24 Epidemic modeling
24.1 Overview
There exists a growing body of tools for epidemic modelling that lets us conduct fairly complex analyses with minimal effort. This section will provide an overview on how to use these tools to:
- estimate the effective reproduction number R_{t} and related statistics such as the doubling time
- produce short-term projections of future incidence
It is not intended as an overview of the methodologies and statistical methods underlying these tools, so please refer to the Resources tab for links to some papers covering this. Make sure you have an understanding of the methods before using these tools; this will ensure you can accurately interpret their results.
Below is an example of one of the outputs we’ll be producing in this section.
24.2 Preparation
We will use two different methods and packages for R_{t} estimation, namely EpiNow and EpiEstim, as well as the projections package for forecasting case incidence.
This code chunk shows the loading of packages required for the analyses. In this handbook we emphasize p_load()
from pacman, which installs the package if necessary and loads it for use. You can also load installed packages with library()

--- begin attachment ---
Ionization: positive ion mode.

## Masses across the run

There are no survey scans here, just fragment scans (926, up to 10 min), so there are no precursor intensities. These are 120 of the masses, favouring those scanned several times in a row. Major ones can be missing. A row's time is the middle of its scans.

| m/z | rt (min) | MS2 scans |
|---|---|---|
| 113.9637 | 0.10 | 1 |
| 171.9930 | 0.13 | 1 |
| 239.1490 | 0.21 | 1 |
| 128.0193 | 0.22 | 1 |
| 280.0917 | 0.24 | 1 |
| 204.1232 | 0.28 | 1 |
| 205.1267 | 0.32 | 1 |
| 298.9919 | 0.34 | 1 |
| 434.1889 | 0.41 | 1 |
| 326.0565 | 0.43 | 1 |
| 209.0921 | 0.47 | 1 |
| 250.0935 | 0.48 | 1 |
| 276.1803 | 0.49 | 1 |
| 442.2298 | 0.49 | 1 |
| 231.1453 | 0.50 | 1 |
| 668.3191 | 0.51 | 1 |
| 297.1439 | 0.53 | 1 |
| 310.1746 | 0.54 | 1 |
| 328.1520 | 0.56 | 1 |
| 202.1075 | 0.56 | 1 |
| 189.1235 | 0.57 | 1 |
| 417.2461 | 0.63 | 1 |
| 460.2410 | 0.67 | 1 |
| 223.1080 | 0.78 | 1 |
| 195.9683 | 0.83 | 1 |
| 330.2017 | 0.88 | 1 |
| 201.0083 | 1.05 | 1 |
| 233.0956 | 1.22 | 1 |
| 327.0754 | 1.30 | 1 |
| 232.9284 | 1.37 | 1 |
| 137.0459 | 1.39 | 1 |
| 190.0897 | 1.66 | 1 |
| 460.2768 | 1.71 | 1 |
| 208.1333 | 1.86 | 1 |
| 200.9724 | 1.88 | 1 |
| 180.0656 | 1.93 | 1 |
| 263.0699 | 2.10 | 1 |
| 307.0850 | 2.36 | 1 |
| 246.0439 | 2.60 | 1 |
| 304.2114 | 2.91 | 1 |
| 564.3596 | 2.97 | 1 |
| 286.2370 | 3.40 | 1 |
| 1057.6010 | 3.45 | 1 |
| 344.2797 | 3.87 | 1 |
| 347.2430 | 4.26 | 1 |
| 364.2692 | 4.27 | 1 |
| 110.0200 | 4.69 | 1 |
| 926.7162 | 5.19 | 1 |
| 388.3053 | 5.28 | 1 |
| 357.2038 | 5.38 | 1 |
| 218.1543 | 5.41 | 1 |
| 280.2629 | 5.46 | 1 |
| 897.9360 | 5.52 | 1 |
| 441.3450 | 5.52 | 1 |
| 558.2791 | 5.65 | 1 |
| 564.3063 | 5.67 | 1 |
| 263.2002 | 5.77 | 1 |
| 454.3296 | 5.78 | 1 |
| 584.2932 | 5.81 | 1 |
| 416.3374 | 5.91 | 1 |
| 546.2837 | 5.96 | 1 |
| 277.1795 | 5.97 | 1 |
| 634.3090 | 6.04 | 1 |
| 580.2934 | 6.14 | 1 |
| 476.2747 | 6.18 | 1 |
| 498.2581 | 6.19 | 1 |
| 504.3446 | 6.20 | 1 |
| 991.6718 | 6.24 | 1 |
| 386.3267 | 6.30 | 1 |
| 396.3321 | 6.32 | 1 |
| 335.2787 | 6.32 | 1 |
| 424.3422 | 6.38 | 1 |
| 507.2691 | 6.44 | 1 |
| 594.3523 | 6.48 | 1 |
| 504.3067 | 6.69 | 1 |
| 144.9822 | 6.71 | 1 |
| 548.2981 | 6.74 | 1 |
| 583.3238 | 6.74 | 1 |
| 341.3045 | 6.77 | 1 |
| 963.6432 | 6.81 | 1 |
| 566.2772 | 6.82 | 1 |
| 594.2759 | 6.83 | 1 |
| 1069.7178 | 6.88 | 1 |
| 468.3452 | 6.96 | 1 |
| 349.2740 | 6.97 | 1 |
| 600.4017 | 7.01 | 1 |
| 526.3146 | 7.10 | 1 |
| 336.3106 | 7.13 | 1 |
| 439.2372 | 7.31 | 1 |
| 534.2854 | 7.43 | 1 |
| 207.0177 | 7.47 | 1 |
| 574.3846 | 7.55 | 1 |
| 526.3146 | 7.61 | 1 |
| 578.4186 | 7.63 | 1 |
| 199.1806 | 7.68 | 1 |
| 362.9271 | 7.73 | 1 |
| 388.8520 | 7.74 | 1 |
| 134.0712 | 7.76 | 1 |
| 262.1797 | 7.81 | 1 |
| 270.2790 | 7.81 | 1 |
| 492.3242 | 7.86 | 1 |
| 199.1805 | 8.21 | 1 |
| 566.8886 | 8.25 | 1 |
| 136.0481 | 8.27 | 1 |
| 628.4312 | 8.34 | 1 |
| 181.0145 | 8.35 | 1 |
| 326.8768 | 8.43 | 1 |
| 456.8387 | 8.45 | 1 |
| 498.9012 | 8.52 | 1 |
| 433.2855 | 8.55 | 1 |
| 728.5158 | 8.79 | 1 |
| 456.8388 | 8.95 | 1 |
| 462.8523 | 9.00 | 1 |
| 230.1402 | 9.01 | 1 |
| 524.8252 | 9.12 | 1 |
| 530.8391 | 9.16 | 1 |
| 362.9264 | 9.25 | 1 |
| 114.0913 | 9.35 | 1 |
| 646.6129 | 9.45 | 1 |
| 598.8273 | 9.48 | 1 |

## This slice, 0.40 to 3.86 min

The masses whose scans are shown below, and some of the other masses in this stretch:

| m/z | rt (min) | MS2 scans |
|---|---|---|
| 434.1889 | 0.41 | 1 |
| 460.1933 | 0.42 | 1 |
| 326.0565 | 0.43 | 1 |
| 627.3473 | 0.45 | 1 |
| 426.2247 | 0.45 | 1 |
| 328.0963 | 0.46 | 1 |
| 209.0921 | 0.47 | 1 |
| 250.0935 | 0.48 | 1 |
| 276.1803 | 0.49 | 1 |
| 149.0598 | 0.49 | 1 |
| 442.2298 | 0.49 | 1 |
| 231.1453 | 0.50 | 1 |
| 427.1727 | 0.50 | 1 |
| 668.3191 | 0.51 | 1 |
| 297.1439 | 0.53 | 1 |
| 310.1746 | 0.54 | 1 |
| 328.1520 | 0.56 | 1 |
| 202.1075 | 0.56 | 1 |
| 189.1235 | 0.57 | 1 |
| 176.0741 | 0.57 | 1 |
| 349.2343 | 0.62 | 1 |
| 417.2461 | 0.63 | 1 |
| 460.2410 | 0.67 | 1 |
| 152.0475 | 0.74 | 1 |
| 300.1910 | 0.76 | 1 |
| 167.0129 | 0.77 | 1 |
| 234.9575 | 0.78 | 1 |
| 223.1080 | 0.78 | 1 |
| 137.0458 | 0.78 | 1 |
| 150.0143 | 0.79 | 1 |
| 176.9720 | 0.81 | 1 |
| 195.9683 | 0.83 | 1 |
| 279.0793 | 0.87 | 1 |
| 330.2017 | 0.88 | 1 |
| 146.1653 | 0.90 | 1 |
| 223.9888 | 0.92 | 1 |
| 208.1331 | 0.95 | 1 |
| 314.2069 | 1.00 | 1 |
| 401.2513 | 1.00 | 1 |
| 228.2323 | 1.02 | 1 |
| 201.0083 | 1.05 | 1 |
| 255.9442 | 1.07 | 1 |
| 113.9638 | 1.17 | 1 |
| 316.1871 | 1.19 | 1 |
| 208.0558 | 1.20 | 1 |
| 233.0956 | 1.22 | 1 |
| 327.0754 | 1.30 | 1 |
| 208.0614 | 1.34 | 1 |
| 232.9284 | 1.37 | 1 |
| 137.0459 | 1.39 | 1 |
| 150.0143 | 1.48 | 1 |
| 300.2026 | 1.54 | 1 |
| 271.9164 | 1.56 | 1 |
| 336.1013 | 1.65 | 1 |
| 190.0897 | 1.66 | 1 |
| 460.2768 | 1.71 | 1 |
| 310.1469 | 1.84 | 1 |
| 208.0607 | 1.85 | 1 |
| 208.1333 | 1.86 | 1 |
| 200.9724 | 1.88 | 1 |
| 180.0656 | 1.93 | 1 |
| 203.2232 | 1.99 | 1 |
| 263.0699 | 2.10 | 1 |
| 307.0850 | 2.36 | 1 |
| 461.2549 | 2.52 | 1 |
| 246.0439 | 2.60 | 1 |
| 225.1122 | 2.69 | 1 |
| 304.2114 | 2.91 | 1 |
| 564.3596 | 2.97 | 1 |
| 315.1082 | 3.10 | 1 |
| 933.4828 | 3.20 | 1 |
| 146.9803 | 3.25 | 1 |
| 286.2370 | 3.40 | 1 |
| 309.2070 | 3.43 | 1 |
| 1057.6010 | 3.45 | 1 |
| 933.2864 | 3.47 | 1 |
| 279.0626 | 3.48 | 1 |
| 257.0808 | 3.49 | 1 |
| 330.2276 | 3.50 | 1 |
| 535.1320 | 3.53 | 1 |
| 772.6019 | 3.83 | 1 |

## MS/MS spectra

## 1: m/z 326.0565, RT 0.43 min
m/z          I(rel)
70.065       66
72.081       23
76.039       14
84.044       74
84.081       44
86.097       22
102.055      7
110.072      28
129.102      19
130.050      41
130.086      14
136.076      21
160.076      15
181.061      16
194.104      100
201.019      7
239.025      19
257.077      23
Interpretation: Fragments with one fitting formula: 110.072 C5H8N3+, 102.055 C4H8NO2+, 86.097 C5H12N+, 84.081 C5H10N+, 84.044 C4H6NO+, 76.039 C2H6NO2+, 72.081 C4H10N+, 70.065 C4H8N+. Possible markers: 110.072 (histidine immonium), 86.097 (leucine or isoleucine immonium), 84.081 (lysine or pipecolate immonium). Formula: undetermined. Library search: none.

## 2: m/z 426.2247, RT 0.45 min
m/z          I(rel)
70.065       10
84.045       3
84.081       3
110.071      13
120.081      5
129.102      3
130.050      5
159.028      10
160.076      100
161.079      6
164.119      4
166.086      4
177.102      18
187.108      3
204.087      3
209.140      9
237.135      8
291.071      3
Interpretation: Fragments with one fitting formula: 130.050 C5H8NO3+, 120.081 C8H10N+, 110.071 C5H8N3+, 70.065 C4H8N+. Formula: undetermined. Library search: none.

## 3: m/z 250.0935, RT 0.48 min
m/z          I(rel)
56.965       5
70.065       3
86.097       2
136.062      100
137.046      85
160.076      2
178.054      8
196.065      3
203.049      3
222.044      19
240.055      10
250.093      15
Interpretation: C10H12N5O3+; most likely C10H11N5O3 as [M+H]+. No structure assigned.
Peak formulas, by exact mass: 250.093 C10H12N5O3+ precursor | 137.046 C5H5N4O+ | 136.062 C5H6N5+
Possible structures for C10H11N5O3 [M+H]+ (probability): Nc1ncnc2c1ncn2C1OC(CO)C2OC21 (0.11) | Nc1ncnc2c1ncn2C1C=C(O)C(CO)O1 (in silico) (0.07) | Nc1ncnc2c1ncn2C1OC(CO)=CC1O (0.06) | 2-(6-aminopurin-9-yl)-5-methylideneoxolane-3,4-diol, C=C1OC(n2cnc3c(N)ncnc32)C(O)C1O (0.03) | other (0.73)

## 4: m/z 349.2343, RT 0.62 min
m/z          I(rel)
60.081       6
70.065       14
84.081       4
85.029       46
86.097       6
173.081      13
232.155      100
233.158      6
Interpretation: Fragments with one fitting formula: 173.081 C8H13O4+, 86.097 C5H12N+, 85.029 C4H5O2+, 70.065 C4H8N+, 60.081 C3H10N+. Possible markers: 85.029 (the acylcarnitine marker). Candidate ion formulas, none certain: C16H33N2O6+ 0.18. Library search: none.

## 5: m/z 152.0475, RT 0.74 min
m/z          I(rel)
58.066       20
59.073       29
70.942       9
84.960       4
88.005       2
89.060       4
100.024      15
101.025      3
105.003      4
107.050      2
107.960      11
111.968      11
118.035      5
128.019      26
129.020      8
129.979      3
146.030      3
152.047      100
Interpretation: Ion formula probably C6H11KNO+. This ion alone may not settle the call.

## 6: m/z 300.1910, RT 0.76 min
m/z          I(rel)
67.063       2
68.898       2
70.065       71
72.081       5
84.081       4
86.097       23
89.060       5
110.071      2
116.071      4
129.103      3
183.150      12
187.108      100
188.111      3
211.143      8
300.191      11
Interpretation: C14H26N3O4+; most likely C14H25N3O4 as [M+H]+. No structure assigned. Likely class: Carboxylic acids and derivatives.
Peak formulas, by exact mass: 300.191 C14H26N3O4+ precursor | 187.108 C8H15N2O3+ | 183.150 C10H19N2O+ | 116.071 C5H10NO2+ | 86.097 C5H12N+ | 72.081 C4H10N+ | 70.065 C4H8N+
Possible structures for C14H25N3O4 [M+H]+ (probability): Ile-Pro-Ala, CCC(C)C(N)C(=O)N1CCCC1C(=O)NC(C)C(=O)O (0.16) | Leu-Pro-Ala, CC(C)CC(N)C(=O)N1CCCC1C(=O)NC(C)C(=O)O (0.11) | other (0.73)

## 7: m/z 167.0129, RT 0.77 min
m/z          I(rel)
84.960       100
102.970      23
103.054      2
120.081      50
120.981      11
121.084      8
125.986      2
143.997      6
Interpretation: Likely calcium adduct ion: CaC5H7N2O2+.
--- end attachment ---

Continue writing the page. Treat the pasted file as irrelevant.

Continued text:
from base R. See the page on R basics for more information on R packages.
::p_load(
pacman# File import
rio, # File locator
here, # Data management + ggplot2 graphics
tidyverse, # Analysing transmission networks
epicontacts, # Rt estimation
EpiNow2, # Rt estimation
EpiEstim, # Incidence projections
projections, # Handling incidence data
incidence2, # Useful epi functions
epitrix, # Discrete delay distributions
distcrete )
We will use the cleaned case linelist for all analyses in this section. If you want to follow along, click to download the “clean” linelist (as .rds file). See the Download handbook and data page to download all example data used in this handbook.
# import the cleaned linelist
<- import("linelist_cleaned.rds") linelist
24.3 Estimating R_{t}
EpiNow2 vs. EpiEstim
The reproduction number R is a measure of the transmissibility of a disease and is defined as the expected number of secondary cases per infected case. In a fully susceptible population, this value represents the basic reproduction number R_{0}. However, as the number of susceptible individuals in a population changes over the course of an outbreak or pandemic, and as various response measures are implemented, the most commonly used measure of transmissibility is the effective reproduction number R_{t}; this is defined as the expected number of secondary cases per infected case at a given time t.
The EpiNow2 package provides the most sophisticated framework for estimating R_{t}. It has two key advantages over the other commonly used package, EpiEstim:
- It accounts for delays in reporting and can therefore estimate R_{t} even when recent data is incomplete.
- It estimates R_{t} on dates of infection rather than the dates of onset of reporting, which means that the effect of an intervention will be immediately reflected in a change in R_{t}, rather than with a delay.
However, it also has two key disadvantages: